As the Jewish community awaited a verdict as early as next week in the trial of 13 Iranian Jews charged with spying for Israel, a prominent rabbi charged that a massive prayer vigil he had planned in their behalf was “sabotaged” by a major Jewish group.
Rabbi Avi Weiss, national president of the Coalition for Jewish Concerns-AMCHA, said his group and the Simon Wiesenthal Center would have had 10,000 people in attendance at a May 24 prayer vigil in front of the Iranian Mission to the United Nations but for a “concerted attempt to block our efforts. It was one of the most painful weeks I ever experienced.”
He said 3,000 people attended the event, although some news accounts put the figure at less than one-third of that.
Hillary Markowitz, vice president of the coalition, charged that it was Malcolm Hoenlein, executive vice chairman of the Council of Presidents of Major American Jewish Organizations, who had worked to undermine the vigil.
“I spent more time during the last 72 hours before the vigil undoing what was being done [by Hoenlein] and explaining to people what was going on,” she said.
Markowitz said that vigil organizers had reached out to Jewish schools to invite them to bring their students to the event, only to learn that Hoenlein had held what she said was an unprecedented conference call to school principals and rabbis “saying they shouldn’t go.”
Hoenlein said he had been invited to speak to the principals about the situation in Iran and “laid out our position,” which is to withhold further public demonstrations until after the verdict. He noted that the former rabbi of the Jews on trial, in response to a query from Rabbi Weiss, had encouraged the recitation of prayers in behalf of the accused but specifically counseled against reciting them at the Iranian mission or outside the United Nations.
Hoenlein noted that relatives of the 13 — both here and in Iran — expressed similar opposition to such public demonstrations, “and those views will not be ignored. They all said that until the verdict is announced, they do not want public demonstrations that they believe could have serious” repercussions.
“The Presidents’ Conference does not sabotage events,” Hoenlein insisted. “We were asked by the principals what we were doing and we told them. We welcome the activities of those who are concerned, but there are unique circumstances of this case that make it unlike Russian Jewry” when street demonstrations were encouraged.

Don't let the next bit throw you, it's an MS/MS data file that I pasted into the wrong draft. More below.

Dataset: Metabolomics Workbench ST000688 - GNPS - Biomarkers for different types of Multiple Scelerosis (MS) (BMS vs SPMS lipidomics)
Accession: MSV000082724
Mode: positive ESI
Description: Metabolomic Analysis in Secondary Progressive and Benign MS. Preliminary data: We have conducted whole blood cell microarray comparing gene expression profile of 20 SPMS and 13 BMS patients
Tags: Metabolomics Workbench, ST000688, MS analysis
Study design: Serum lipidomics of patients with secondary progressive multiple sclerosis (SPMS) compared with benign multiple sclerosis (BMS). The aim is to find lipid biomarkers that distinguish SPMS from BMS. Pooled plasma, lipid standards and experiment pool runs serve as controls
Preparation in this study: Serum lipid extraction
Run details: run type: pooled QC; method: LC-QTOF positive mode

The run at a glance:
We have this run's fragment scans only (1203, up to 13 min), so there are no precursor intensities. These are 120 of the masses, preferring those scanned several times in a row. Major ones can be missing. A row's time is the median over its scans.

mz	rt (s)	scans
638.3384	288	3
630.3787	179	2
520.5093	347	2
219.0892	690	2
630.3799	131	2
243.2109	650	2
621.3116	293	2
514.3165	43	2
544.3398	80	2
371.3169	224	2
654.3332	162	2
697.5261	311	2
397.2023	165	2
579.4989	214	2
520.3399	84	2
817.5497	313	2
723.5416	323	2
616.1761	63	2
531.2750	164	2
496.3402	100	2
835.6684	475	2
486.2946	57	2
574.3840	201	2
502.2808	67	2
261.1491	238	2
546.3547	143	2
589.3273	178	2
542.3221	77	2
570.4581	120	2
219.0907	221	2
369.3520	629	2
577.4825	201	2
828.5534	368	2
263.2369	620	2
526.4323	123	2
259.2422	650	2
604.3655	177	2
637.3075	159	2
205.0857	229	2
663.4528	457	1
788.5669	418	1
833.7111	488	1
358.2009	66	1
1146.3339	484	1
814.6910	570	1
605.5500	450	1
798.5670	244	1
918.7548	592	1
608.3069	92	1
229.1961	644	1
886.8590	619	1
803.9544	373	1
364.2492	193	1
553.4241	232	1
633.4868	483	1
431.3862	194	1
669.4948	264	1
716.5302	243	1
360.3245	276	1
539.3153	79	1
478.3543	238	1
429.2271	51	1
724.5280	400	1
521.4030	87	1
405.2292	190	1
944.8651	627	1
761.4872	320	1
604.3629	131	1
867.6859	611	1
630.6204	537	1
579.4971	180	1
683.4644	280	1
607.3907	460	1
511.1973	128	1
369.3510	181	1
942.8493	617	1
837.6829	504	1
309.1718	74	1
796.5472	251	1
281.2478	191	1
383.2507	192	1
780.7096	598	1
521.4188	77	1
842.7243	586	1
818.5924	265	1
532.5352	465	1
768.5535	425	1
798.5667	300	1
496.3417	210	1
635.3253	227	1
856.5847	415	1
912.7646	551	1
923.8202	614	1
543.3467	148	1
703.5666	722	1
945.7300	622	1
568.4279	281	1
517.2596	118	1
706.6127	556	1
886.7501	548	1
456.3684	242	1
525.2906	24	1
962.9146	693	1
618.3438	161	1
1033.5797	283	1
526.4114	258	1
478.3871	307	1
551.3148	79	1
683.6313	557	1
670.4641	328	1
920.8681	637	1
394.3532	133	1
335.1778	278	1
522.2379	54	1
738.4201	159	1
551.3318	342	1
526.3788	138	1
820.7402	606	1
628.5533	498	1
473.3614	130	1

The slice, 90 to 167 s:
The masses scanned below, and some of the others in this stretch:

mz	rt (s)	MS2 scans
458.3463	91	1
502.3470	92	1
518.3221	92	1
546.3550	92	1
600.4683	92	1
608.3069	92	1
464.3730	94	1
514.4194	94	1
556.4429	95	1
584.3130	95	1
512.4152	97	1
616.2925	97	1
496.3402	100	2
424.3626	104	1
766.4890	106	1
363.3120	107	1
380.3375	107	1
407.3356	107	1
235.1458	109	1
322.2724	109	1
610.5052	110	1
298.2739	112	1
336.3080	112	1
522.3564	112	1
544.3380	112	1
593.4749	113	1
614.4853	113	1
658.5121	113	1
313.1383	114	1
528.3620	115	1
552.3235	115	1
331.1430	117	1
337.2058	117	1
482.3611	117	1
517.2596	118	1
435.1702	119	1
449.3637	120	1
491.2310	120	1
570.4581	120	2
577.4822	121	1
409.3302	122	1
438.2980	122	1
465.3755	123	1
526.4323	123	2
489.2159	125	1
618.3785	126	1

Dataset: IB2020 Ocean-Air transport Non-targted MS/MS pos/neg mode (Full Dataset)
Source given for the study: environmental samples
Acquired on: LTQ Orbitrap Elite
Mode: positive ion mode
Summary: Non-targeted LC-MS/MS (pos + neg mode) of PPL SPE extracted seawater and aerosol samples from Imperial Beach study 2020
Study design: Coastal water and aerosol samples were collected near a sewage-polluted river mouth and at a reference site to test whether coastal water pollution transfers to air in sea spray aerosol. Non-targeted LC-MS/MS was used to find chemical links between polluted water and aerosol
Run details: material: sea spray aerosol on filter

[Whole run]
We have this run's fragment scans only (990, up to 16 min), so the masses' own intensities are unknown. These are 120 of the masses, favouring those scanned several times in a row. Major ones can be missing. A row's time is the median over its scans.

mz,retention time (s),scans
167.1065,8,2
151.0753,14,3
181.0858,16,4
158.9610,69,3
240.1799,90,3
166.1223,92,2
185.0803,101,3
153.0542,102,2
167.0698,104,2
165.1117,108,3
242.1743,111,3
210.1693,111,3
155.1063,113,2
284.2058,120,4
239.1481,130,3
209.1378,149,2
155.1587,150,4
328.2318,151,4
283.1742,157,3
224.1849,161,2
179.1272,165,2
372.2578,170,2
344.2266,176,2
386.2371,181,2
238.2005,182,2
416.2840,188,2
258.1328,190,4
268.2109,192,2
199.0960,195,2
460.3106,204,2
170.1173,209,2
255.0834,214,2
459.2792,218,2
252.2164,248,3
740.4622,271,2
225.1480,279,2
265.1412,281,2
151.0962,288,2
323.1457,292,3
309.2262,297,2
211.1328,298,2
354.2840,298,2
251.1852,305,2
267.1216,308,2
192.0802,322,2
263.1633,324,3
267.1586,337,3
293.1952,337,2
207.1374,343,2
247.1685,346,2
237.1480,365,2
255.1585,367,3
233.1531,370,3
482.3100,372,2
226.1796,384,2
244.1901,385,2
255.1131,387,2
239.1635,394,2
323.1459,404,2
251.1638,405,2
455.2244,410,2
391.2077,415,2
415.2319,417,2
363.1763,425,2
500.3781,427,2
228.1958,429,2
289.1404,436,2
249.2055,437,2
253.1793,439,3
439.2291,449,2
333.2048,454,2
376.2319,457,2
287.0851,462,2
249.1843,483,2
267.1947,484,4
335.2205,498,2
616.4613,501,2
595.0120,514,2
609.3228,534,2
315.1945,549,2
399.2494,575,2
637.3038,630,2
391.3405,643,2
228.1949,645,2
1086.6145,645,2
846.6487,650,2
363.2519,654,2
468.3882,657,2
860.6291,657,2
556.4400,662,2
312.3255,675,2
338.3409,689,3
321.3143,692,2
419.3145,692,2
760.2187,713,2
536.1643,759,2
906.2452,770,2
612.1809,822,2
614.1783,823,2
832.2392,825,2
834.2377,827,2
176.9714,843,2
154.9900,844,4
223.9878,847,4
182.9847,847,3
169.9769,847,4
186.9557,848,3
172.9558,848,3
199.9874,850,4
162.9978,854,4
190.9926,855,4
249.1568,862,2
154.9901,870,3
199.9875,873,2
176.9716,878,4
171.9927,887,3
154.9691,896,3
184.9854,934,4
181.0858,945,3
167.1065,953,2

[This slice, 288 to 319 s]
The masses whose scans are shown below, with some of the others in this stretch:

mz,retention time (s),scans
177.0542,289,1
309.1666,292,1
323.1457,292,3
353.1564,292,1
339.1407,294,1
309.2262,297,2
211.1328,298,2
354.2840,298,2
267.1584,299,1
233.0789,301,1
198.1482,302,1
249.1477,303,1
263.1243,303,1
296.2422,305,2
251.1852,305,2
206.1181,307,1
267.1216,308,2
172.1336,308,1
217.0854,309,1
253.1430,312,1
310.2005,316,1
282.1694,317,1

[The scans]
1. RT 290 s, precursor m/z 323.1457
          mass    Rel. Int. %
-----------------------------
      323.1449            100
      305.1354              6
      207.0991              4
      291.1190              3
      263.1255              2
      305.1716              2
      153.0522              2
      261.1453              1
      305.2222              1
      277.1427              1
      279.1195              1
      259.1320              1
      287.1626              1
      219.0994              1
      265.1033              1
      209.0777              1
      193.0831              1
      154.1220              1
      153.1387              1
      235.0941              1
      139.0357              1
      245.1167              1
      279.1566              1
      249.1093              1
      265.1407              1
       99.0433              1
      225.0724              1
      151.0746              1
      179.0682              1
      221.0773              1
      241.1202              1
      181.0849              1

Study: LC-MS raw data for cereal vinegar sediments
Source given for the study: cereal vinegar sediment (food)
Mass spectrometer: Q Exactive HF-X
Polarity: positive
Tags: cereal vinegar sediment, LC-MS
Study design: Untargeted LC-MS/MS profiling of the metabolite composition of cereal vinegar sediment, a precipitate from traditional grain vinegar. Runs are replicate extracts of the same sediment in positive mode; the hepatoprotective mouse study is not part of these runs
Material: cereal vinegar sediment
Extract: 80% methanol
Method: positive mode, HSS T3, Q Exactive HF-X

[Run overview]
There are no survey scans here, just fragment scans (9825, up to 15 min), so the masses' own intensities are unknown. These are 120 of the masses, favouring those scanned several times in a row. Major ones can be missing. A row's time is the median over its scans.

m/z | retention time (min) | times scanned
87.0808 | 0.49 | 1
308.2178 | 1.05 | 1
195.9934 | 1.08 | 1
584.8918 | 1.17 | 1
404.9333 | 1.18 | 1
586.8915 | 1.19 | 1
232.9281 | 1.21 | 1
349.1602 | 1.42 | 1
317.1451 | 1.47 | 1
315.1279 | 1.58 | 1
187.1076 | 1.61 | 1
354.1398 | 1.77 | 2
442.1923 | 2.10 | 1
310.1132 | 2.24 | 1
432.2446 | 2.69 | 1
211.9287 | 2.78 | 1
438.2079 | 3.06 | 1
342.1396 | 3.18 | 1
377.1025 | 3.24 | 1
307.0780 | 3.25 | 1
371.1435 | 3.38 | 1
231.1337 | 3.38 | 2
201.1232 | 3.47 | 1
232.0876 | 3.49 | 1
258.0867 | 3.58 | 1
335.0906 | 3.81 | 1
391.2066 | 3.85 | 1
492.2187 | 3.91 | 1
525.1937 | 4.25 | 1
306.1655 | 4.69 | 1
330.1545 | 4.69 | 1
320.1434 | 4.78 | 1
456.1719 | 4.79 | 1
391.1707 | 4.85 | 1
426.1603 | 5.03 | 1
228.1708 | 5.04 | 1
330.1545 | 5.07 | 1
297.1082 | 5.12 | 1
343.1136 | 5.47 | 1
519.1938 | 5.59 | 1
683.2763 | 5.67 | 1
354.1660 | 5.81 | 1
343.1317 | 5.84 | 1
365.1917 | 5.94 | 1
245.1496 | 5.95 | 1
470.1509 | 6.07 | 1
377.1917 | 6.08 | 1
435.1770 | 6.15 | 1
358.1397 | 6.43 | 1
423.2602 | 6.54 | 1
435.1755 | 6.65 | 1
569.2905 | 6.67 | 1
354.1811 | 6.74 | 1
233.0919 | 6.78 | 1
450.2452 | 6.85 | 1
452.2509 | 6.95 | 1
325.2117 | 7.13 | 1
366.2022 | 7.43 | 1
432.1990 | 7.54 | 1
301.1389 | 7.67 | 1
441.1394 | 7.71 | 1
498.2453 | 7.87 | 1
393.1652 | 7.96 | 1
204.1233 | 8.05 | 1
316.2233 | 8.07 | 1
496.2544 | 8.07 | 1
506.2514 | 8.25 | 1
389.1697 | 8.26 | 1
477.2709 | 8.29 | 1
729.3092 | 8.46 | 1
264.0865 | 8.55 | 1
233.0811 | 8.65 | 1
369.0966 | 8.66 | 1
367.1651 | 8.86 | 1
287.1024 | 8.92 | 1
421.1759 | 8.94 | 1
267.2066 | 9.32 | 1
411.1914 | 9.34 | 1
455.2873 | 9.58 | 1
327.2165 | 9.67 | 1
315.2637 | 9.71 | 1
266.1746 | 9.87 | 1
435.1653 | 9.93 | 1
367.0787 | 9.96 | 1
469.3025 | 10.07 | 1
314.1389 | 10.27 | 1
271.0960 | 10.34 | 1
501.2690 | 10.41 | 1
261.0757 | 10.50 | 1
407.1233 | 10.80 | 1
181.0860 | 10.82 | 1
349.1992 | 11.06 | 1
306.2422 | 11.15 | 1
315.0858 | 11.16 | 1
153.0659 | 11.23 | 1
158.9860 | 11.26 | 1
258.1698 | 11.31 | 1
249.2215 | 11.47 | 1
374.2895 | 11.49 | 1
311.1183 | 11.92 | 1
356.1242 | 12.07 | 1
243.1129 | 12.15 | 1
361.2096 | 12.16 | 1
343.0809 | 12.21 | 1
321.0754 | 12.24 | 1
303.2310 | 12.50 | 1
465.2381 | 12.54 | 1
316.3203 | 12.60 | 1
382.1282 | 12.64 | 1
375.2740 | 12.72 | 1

Markowitz said she was also upset that when she called the Westchester Jewish Conference and asked them to send out an e-mail publicizing the vigil, they declined because “they are under the auspices of the Jewish Community Relations Council, which did not support the prayer vigil.” She said she eventually convinced some groups in the conference to publicize the event with the stipulation that it was not supported by the JCRC.
Michael Miller, executive director of the JCRC, said his organization “takes its guidance on this and many other issues from the Conference of Presidents in view of the broad spectrum of national Jewish organizations associated with the group.”
He said he recalled speaking with the executive of the Westchester Jewish Conference and telling her of his organization’s position. But he said it was nothing unusual because “agencies affiliated with us [routinely] call to ask our view towards issues and events, and [in this case] we indicated we were not supportive of this event.”
Miller noted that the Presidents’ Conference and the JCRC held two prayer vigils in front of the Iranian Mission in April and early May and that Rabbi Weiss spoke at one of them. The decision was then made by the Presidents’ Conference not to hold additional prayer vigils, Miller noted.
“We advise people what we believe is best at the time,” Hoenlein explained.
Rabbi Weiss said that on Tuesday he and five other rabbis representing all four streams of Judaism met with the consul of the Iranian Mission to the UN to request visas to visit the 13 accused Jews. Rabbi Weiss said they were told that four rabbis of the Neturei Karta movement, which does not recognize the State of Israel, had made an earlier request and were already on their way to Iran to visit them.
“I told him that they represented a fringe group of Jews and we renewed our request for visas,” said Rabbi Weiss.
Meanwhile, Hoenlein and the chairman of the Presidents’ Conference, Ronald Lauder, issued a joint statement calling upon Iran to release the 13 now that the trial has ended without any evidence produced against them.
“The case against them rests on confessions that are clearly inadmissible,” they said. “These are confessions without crimes, as was evidenced in the inconsistencies and contradictions when they were brought together before the court. Some defendants admitted to the charge of espionage, although they had no exposure to classified or secret information of any kind.
“It is now Iran that is on trial. The verdict will make clear to the world the kind of rule of law and system of justice in Iran. … [The accused] have suffered greatly over the last 16 months and it must be put to an end. The international community has spoken out unequivocally and they will all be watching the outcome.”
Hoenlein added that the Presidents’ Conference, representing 54 national Jewish organizations, has called for a day of prayer Monday in all schools and synagogues in behalf of the 13 Iranians. And he said it has joined with European Jewish leaders in a petition campaign calling for Iran to free them.